Embedded Systems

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An embedded system is a special-purpose computer system, which is completely encapsulated by the device it controls. An embedded system has specific requirements and performs pre-defined tasks, unlike a general-purpose personal computer.They run the computing devices hidden inside an every day product or piece of equipment such as digital cameras, mobile phones, microwave ovens and also portable game consoles, satellites and advanced military and medical equipment.


  • Invention of transistors
  • Invention of micro processors
  • Invention of integrated circuits
  • Mobility (portable gaming)
  • Need for more functionality
  • Software delevopment tools
  • Moore's law (increasing processing power)


  • The increasing complexity to develop chips (productivity gap)
  • The increasing power density
  • Power Dissipation
  • Evolution of the EDA Industry (Unavailable EDA Tools)


  • Multifuntional devices which will make the world smaller.
  • Embedded system will change the way we live by making it more convienent.
  • "Social Network effect", portable games will have a positive impact on our social life .


Dr. Ir. Bart Kienhuis, Leiden Embedded Research Center


In the early 1900 commercially electronic products were not available. So how did we create all electronic products as we know them today?

It all started in 1904 with the invention of the vacuum tube. The vacuum tube was the first electronic device that controlled the flow of electrons in a vacuum. Early vacuum tubes were used to amplify signals for radio and other audio devices and we are still using them in monitors and TVs.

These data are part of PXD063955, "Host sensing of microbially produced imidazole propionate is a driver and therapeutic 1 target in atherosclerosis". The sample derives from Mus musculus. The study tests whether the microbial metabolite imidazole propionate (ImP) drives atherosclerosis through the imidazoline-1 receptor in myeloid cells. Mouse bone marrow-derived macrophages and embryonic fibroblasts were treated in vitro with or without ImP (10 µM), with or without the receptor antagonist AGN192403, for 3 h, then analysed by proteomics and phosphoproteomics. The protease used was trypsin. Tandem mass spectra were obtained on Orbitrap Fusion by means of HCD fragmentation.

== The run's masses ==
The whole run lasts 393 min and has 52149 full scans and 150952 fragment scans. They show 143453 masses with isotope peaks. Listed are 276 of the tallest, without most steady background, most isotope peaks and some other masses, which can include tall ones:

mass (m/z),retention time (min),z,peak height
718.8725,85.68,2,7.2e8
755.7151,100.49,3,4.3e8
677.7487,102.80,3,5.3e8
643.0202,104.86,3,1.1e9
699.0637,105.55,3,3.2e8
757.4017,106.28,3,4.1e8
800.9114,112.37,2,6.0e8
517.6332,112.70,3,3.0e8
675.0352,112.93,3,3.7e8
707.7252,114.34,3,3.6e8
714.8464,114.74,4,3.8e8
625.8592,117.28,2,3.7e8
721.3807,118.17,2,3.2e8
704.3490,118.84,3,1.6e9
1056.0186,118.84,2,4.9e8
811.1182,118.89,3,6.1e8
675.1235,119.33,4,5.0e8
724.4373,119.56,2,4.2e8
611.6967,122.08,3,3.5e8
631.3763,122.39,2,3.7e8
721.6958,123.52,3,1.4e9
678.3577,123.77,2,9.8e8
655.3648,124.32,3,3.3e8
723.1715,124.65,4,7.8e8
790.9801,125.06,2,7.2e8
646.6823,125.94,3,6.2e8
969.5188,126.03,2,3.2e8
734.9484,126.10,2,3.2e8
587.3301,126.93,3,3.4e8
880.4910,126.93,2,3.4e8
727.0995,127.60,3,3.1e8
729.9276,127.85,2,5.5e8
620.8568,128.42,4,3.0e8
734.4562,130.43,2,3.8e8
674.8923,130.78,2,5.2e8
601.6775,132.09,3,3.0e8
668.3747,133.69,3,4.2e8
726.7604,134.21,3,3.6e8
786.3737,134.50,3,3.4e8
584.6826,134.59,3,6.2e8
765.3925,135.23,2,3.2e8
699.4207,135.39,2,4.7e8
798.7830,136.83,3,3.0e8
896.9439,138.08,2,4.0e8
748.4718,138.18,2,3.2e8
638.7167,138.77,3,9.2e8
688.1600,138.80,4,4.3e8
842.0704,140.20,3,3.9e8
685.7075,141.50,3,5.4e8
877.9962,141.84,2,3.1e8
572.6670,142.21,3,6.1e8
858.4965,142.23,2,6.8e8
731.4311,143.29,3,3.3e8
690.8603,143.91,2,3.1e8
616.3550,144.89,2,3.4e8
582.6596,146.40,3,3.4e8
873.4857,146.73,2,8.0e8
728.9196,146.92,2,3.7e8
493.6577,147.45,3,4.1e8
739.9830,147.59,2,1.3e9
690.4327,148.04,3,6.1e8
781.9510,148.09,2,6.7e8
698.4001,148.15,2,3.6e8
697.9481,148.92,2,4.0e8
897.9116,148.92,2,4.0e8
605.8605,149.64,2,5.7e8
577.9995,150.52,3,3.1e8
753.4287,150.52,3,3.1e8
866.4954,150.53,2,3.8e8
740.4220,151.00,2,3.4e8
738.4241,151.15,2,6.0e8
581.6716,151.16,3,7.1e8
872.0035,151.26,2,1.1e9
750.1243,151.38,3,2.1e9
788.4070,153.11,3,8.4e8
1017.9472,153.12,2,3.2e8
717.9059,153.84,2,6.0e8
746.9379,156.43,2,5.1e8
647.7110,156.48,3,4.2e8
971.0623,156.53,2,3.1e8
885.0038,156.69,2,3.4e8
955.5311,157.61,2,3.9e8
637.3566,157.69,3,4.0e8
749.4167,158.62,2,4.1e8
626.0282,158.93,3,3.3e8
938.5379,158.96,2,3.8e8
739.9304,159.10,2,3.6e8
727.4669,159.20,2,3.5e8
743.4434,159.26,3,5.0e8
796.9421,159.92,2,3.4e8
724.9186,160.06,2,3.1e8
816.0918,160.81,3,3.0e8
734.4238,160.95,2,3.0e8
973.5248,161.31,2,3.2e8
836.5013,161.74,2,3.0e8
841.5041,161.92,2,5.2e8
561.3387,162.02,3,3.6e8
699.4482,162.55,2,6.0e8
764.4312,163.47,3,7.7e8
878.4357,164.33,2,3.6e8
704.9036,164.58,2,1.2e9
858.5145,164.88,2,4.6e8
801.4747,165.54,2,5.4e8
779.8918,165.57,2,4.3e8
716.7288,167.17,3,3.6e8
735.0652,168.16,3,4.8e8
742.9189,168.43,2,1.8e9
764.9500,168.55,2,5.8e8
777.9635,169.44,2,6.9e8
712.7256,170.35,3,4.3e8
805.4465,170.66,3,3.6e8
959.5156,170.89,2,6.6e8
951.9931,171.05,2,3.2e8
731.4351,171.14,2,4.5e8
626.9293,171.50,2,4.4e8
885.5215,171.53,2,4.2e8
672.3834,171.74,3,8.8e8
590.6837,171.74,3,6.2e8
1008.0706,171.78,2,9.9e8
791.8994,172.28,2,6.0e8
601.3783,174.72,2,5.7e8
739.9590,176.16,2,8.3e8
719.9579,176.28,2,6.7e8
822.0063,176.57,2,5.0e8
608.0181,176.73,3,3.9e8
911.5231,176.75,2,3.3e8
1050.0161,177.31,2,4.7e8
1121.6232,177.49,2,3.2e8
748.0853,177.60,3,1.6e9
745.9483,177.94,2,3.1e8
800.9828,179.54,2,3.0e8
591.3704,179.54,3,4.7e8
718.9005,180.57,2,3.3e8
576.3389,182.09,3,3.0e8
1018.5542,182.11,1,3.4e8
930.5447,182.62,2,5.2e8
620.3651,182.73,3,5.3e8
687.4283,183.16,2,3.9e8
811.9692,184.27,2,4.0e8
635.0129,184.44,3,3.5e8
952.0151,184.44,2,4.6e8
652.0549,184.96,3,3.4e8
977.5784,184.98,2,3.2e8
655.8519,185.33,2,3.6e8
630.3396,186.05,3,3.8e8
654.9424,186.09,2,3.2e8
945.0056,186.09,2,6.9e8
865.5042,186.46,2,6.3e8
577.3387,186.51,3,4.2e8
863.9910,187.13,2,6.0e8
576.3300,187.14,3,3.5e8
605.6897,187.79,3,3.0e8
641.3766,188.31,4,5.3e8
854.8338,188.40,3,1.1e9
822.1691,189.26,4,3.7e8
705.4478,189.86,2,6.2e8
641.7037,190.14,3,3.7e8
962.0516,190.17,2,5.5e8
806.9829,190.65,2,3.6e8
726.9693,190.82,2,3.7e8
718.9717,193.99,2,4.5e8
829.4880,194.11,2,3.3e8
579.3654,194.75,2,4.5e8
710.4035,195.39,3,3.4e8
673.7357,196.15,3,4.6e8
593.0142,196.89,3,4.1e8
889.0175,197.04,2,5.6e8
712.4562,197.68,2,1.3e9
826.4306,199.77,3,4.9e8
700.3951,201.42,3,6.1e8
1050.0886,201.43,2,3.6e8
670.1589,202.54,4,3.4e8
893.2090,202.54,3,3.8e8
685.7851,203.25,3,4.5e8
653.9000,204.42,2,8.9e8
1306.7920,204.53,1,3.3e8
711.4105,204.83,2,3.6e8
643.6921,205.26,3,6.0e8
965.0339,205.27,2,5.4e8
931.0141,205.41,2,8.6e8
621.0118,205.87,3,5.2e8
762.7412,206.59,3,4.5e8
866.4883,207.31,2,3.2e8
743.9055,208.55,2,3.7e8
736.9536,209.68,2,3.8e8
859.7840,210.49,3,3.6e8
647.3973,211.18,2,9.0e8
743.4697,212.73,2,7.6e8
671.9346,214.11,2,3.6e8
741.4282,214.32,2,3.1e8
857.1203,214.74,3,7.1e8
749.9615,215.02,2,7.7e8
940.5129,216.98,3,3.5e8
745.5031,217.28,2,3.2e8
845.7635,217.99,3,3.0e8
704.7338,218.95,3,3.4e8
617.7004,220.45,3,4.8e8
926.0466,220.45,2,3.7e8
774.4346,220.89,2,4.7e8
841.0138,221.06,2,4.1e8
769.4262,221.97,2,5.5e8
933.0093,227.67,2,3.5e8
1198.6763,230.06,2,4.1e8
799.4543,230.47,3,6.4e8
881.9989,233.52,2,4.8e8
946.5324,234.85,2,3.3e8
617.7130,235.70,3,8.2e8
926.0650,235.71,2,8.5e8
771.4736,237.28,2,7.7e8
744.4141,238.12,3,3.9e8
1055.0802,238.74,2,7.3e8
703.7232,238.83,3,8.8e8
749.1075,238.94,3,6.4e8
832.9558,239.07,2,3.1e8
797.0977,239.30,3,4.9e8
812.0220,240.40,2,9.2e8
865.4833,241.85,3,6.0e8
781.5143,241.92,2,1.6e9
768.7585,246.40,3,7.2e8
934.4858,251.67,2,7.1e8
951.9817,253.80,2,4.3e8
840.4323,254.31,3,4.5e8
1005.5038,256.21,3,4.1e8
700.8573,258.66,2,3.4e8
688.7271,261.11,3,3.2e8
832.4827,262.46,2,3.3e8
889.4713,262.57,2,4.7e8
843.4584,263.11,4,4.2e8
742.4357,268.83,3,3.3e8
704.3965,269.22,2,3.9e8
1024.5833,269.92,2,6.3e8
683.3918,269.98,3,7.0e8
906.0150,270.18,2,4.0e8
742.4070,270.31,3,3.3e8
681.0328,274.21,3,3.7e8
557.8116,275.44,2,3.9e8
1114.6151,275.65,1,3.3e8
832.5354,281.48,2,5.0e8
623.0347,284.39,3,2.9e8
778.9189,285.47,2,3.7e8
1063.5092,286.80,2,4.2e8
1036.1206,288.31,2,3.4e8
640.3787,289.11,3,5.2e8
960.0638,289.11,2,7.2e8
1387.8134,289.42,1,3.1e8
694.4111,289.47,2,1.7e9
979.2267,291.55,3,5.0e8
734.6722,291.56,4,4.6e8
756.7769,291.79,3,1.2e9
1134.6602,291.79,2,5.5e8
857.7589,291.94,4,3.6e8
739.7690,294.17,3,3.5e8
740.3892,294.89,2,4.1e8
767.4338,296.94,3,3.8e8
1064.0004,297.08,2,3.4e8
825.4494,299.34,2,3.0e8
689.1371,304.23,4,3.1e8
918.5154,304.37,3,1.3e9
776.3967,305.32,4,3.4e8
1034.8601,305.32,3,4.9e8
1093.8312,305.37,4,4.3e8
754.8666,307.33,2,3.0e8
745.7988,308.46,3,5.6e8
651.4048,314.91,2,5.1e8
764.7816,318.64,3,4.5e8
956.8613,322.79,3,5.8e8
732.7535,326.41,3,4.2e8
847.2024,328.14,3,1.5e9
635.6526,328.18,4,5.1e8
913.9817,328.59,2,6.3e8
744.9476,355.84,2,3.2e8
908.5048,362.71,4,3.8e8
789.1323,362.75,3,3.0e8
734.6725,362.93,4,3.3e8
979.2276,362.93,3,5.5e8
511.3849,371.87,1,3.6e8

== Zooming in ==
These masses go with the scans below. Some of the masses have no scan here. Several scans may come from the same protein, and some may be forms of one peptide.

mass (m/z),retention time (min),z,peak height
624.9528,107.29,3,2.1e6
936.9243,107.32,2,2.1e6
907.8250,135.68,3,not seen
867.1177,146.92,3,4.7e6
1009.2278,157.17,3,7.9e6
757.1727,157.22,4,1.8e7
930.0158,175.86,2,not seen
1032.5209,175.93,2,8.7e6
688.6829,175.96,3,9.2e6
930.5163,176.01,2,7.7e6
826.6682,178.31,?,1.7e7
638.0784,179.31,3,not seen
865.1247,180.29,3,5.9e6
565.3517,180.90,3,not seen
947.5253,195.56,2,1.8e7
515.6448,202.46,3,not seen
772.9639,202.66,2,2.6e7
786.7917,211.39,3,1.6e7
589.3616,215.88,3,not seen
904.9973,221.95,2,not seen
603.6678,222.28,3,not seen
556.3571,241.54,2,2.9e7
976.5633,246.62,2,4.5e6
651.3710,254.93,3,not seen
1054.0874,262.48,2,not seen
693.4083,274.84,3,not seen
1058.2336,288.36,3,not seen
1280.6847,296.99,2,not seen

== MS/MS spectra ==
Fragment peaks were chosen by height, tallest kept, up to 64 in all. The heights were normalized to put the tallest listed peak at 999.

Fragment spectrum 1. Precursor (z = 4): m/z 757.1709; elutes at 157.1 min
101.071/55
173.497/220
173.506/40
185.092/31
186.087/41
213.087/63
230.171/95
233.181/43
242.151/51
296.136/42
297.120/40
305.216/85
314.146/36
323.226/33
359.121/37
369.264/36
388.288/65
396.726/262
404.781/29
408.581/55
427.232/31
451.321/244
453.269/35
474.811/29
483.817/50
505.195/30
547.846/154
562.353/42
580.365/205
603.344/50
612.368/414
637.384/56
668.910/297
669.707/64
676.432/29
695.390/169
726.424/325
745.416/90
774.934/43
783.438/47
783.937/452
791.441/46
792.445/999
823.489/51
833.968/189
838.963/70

In 1948 a revolutionary invention took place, the invention of the transistor, which made computing as we know it today possible. It was invented at Bell Telephone Laboratories by a team led by physicists John Bardeen, Walter Brattain, and William Shockleyand. But what is a transistor? The transistor is an electronic switch which is made from semi conductor material. The electronic switch is open if no voltage is applied to the gate or base and closed when voltage is applied.

The invention of the transistor is the backbone of embedded systems and created a boom in electronic development and commercially electronic products. After this important invention, different techniques were slowly developed for putting more and more transistors on a small chip, so that a single chip could perform more complex functions. For example, Jack Kilby of Texas Instruments started to integrate multiple transistors in calculators in 1958. He created the first integrated circuit (IC).

After the invention of integrated circuits revolutionized computer design, the only place to go was down in size. In 1971, the world's first single chip microprocessor the Intel 4004 was introduced. In comparison with the integrated circuits the Intel 4004 was smaller in size. In addition, this microprocessor included all the parts that made a computer think. It included a CPU, memory and input and output controls on one small chip. According to Intel “Programming intelligence into inanimate objects had now become possible”. Further, the Intel 4004 was a 4-bit microprocessor and contained about 1000 transistors which were mainly used for the compute function.

Today most computers contain a 64-bit Pentium 4 processors with about 42 million transistors build in. In this Pentium processor, transistors which have a compute function are only a small part. Thus, how more transistors on a chip, the less are used for the compute function.

Web Resources:

Embedded Systems - wikipedia.org
Hogeschool Zeeland
Embedded Systems Internet Resources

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